Where there are ‘oughts’ there are ‘I’s: More thoughts on the first person

As we saw earlier, ‘I’ is not an individuating concept and cannot pick out any unique object by definite description. ‘I’ is not a SIN number. Nor is first person knowledge perceptual. To know an object by perception is to know it as other. This is because our faculty of sensibility is fundamentally receptive. We also recall that a form of knowledge or a certain epistemic relationship we have to an object will be reflected in the form of reference and the form of predication (these will be two sides of one coin) through which we describe it. For example, any creature that can refer demonstratively also enjoys the power of perception. First person thoughts of sensation may seem like the best place to begin an inquiry into the form of knowing signified by the use of ‘I’ but since it is the case that non sapient, non self-conscious creatures can feel sensations in this way (for example, warmth, pain and proprioception) such an inquiry will tell us nothing about what extra epistemological work, if any, is being done by having the ability to refer in the first person, to say “I think” if we only take the latter to mean something like “I feel”. If there is no logical function of the first person pronoun, then perhaps it just is a vocative redundancy. If not, then there will be concepts that are unintelligible apart from their participating in first person reference. And we remember that according to Rodl, these are belief and action concepts. This is because beliefs and actions are unintelligible when examined apart from their relation to the process or act of reasoning, that is, reasoning about what to do and reasoning about what to believe, respectively. That is, only a creature that can reason can act or believe. This is not an analytic or merely definitional stipulation but a logical and synthetic truth. And if, as we shall argue, it is the case that reasoning can only occur in the first person, then the ability to say ‘I’ will not be an option one may add cosmetically to rationality, but will be an essential feature of it. In Rodl’s words the sense of action and belief concepts “depends on this [first personal] form of thought.” [SC. pg. 14]. In spontaneous, first-person thought, the intentionality of a thought – it’s directedness towards a referent – is reflexive, oroboric; the thought refers only to itself. “[M]y spontaneous knowledge and what I thus know are one reality.” [ibid.]. This reflexivity of reference holds regardless of what we take the ontological ‘flavour’ of the object-referent to be. If our ontology wants thoughts to refer to material objects or only to other thoughts, anaphorically, then self-conscious ‘I’ thoughts still function spontaneously the way Rodl is trying to make explicit. In truth, Rodl says that insofar as we are justified in speaking about material reality at all we must be justified to speak of ourselves as material beings, and thus, we must be willing to say that we have knowledge of ourselves as material beings. This is because, for Rodl, the knowledge we have of what we call material or physical reality, i.e., scientific or empirical knowledge, is itself grounded in the ability to found our receptive power of sensibility in the self-conscious power of first person reasoning. This is because empirical concepts such as states, processes, movements, organisms, functions, forces, and most importantly, laws, make use of predicative forms that require a unity of judgment capable of representing such concepts in thought. The only form of reference broad enough to do this is the first person. This, finally, is because “first person knowledge is not from the senses but from thought.” [SC. pg. 59] Cryptic though this statement is at present it should be easy enough to see that these empirical concepts (forces, laws, movements etc.) cannot be taken in by the senses but are more appropriately thought of as synthesized in the mind.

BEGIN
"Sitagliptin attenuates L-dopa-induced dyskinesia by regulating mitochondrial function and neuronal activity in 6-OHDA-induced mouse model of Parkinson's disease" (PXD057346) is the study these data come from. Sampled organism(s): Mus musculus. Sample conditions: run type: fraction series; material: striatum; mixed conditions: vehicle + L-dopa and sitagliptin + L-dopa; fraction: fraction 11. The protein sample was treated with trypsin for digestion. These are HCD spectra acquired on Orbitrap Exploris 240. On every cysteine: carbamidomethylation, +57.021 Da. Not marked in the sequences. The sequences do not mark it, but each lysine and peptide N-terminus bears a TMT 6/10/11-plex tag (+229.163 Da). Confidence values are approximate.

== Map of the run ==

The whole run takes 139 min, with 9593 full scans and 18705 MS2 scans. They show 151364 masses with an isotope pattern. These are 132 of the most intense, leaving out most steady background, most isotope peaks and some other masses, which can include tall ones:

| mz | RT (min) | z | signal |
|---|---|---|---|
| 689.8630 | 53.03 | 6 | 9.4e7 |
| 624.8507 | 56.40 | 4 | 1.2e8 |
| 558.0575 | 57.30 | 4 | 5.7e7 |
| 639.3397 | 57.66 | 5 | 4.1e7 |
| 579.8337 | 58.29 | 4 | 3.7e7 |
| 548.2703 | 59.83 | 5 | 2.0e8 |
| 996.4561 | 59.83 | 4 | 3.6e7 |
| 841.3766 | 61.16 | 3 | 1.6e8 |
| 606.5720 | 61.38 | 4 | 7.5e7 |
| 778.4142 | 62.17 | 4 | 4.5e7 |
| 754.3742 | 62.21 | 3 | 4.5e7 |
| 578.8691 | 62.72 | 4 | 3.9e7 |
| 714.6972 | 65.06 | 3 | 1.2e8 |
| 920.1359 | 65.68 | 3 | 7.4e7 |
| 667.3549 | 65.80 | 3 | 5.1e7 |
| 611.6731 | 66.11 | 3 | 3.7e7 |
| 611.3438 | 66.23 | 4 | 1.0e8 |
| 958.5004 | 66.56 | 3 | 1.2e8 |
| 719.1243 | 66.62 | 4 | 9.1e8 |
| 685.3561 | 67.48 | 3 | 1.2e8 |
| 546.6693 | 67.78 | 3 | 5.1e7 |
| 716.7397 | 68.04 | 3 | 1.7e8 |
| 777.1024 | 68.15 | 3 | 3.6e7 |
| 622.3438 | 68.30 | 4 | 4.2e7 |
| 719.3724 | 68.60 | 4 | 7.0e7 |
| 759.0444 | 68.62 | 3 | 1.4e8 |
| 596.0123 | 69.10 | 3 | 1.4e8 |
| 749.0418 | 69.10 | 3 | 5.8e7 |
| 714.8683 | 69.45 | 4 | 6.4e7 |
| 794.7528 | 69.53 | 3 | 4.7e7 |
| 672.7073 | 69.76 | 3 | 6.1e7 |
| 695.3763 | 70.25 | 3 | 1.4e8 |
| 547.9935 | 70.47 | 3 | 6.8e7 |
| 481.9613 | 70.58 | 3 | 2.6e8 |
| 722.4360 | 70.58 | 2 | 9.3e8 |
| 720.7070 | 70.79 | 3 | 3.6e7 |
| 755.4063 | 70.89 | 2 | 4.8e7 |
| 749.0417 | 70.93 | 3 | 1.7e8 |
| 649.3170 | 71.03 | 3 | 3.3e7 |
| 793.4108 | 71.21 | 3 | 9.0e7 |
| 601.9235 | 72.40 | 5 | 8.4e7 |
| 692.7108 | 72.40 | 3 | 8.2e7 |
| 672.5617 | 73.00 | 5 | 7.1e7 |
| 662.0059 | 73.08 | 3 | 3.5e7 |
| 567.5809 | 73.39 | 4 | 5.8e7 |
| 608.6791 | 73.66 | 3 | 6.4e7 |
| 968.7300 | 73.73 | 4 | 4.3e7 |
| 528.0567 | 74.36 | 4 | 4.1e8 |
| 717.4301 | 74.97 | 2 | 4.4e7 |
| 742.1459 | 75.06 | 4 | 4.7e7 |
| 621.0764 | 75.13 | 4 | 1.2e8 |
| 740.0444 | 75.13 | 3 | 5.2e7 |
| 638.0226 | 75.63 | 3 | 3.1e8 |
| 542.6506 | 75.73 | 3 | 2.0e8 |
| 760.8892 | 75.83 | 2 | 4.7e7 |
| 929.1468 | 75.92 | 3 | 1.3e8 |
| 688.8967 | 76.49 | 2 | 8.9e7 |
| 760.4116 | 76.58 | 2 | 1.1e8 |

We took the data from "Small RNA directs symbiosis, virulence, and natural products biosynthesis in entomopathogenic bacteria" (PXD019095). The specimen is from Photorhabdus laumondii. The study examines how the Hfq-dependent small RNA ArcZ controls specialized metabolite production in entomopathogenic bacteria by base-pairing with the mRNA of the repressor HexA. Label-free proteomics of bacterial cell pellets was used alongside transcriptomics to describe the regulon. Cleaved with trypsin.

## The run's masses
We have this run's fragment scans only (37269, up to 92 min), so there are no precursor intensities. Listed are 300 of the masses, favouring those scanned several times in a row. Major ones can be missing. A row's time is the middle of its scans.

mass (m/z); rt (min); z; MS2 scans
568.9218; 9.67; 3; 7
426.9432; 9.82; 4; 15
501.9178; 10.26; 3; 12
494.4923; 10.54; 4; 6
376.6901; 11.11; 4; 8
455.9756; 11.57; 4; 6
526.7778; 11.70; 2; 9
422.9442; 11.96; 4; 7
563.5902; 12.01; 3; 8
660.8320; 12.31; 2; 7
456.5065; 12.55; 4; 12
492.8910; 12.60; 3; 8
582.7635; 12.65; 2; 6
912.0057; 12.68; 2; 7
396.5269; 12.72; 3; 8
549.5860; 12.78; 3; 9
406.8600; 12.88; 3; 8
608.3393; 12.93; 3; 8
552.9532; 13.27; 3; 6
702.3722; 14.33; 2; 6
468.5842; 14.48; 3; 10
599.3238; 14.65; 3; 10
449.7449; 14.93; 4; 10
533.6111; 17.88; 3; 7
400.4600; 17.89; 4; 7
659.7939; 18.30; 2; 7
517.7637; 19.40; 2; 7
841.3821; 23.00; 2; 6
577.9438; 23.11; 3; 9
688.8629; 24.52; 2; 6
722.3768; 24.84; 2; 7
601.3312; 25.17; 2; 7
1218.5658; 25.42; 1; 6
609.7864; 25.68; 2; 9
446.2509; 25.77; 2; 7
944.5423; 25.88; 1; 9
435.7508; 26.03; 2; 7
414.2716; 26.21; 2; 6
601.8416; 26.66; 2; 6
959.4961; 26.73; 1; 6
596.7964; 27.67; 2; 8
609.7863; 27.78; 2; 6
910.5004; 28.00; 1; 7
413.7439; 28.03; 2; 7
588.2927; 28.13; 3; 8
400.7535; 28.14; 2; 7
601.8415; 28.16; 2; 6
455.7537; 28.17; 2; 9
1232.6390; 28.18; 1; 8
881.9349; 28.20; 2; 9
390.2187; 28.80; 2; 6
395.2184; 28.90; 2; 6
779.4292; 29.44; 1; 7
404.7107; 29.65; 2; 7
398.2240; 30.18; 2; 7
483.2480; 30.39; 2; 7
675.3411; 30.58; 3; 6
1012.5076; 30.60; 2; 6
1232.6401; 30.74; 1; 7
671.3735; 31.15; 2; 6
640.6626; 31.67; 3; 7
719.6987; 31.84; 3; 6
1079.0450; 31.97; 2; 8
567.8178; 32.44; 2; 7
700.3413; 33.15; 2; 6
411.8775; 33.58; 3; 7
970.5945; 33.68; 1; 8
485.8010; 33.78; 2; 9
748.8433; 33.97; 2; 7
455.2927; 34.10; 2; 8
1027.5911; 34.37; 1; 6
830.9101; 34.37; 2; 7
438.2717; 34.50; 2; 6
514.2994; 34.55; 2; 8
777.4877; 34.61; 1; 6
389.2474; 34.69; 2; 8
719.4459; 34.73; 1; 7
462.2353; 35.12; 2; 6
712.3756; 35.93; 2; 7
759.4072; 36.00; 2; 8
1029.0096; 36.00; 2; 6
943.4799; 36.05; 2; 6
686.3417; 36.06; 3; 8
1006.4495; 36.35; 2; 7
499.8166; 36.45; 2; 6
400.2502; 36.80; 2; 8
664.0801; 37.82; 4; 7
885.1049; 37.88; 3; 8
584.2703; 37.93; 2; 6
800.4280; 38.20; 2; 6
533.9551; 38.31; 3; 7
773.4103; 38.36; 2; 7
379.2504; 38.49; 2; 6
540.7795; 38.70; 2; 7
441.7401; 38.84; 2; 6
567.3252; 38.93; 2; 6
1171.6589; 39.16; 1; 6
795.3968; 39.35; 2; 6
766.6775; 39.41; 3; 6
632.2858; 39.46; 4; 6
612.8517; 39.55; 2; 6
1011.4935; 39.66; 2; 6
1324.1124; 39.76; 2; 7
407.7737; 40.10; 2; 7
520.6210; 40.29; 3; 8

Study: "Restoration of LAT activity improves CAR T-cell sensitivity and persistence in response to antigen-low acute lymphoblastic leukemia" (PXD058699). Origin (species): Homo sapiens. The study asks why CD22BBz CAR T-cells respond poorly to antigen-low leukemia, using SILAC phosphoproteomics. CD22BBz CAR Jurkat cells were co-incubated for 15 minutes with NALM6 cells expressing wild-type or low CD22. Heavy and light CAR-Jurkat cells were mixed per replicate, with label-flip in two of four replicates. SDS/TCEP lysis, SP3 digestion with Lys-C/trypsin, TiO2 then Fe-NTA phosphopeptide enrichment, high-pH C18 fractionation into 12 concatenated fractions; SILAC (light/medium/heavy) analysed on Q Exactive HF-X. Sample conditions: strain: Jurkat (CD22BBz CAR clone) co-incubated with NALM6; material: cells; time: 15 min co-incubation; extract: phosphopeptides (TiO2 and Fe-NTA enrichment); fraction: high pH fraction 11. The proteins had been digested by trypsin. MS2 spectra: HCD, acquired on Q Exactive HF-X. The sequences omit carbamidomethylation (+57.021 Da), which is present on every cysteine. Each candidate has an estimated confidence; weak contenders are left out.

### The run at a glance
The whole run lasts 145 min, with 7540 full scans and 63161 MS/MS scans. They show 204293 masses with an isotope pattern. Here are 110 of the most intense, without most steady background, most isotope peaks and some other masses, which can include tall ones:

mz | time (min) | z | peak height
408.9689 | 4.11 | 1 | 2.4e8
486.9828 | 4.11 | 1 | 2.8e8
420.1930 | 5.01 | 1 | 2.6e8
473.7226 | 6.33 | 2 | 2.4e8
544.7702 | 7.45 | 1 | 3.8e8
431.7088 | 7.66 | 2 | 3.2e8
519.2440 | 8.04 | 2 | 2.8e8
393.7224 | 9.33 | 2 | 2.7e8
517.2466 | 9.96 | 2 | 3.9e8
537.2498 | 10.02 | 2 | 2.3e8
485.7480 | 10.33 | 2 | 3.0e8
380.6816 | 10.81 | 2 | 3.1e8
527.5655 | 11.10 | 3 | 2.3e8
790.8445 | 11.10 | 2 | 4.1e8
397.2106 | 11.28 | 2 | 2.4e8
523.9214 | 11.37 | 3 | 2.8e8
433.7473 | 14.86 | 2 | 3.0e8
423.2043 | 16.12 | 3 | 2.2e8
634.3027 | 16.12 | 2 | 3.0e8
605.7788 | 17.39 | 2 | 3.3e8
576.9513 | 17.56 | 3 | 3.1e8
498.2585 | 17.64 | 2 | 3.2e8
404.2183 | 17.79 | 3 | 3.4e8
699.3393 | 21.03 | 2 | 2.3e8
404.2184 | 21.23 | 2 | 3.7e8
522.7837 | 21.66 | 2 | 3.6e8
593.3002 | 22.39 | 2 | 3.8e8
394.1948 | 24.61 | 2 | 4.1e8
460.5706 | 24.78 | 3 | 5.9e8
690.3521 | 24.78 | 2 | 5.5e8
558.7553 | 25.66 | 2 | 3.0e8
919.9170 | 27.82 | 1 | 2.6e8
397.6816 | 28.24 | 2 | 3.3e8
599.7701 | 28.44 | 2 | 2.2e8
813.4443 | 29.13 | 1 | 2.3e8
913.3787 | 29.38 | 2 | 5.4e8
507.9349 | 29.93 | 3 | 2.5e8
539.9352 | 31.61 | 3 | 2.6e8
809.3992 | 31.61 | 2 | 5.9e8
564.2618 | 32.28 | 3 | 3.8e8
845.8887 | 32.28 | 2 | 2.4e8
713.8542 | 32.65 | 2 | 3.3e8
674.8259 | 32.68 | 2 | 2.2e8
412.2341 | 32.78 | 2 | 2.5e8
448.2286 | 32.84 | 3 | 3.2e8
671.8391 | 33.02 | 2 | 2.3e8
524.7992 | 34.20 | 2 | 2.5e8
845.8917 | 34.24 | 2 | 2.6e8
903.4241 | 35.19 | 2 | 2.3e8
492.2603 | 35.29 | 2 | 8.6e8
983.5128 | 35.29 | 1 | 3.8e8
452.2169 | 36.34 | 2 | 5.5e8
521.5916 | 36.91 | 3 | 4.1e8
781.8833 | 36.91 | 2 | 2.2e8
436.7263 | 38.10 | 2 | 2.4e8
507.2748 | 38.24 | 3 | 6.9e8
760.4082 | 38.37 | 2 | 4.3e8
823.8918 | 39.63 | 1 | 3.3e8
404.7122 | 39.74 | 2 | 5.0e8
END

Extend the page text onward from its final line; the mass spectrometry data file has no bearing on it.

Interestingly, in first person reasoning, there is no distinction between offering an explanation for an action or belief and offering an argument in favour of an action or a belief. Explaining why I do or believe something is justifying why I do or believe something. The ‘why’ of an action or belief explanation asks after a (good) reason for doing or believing that way.

First person thoughts code for normative judgments. That is to say, “I” means “it is right to” or “let it be that” or “one should” and so on. There can be no oughts without ‘I’s. Reason speaks in the first person.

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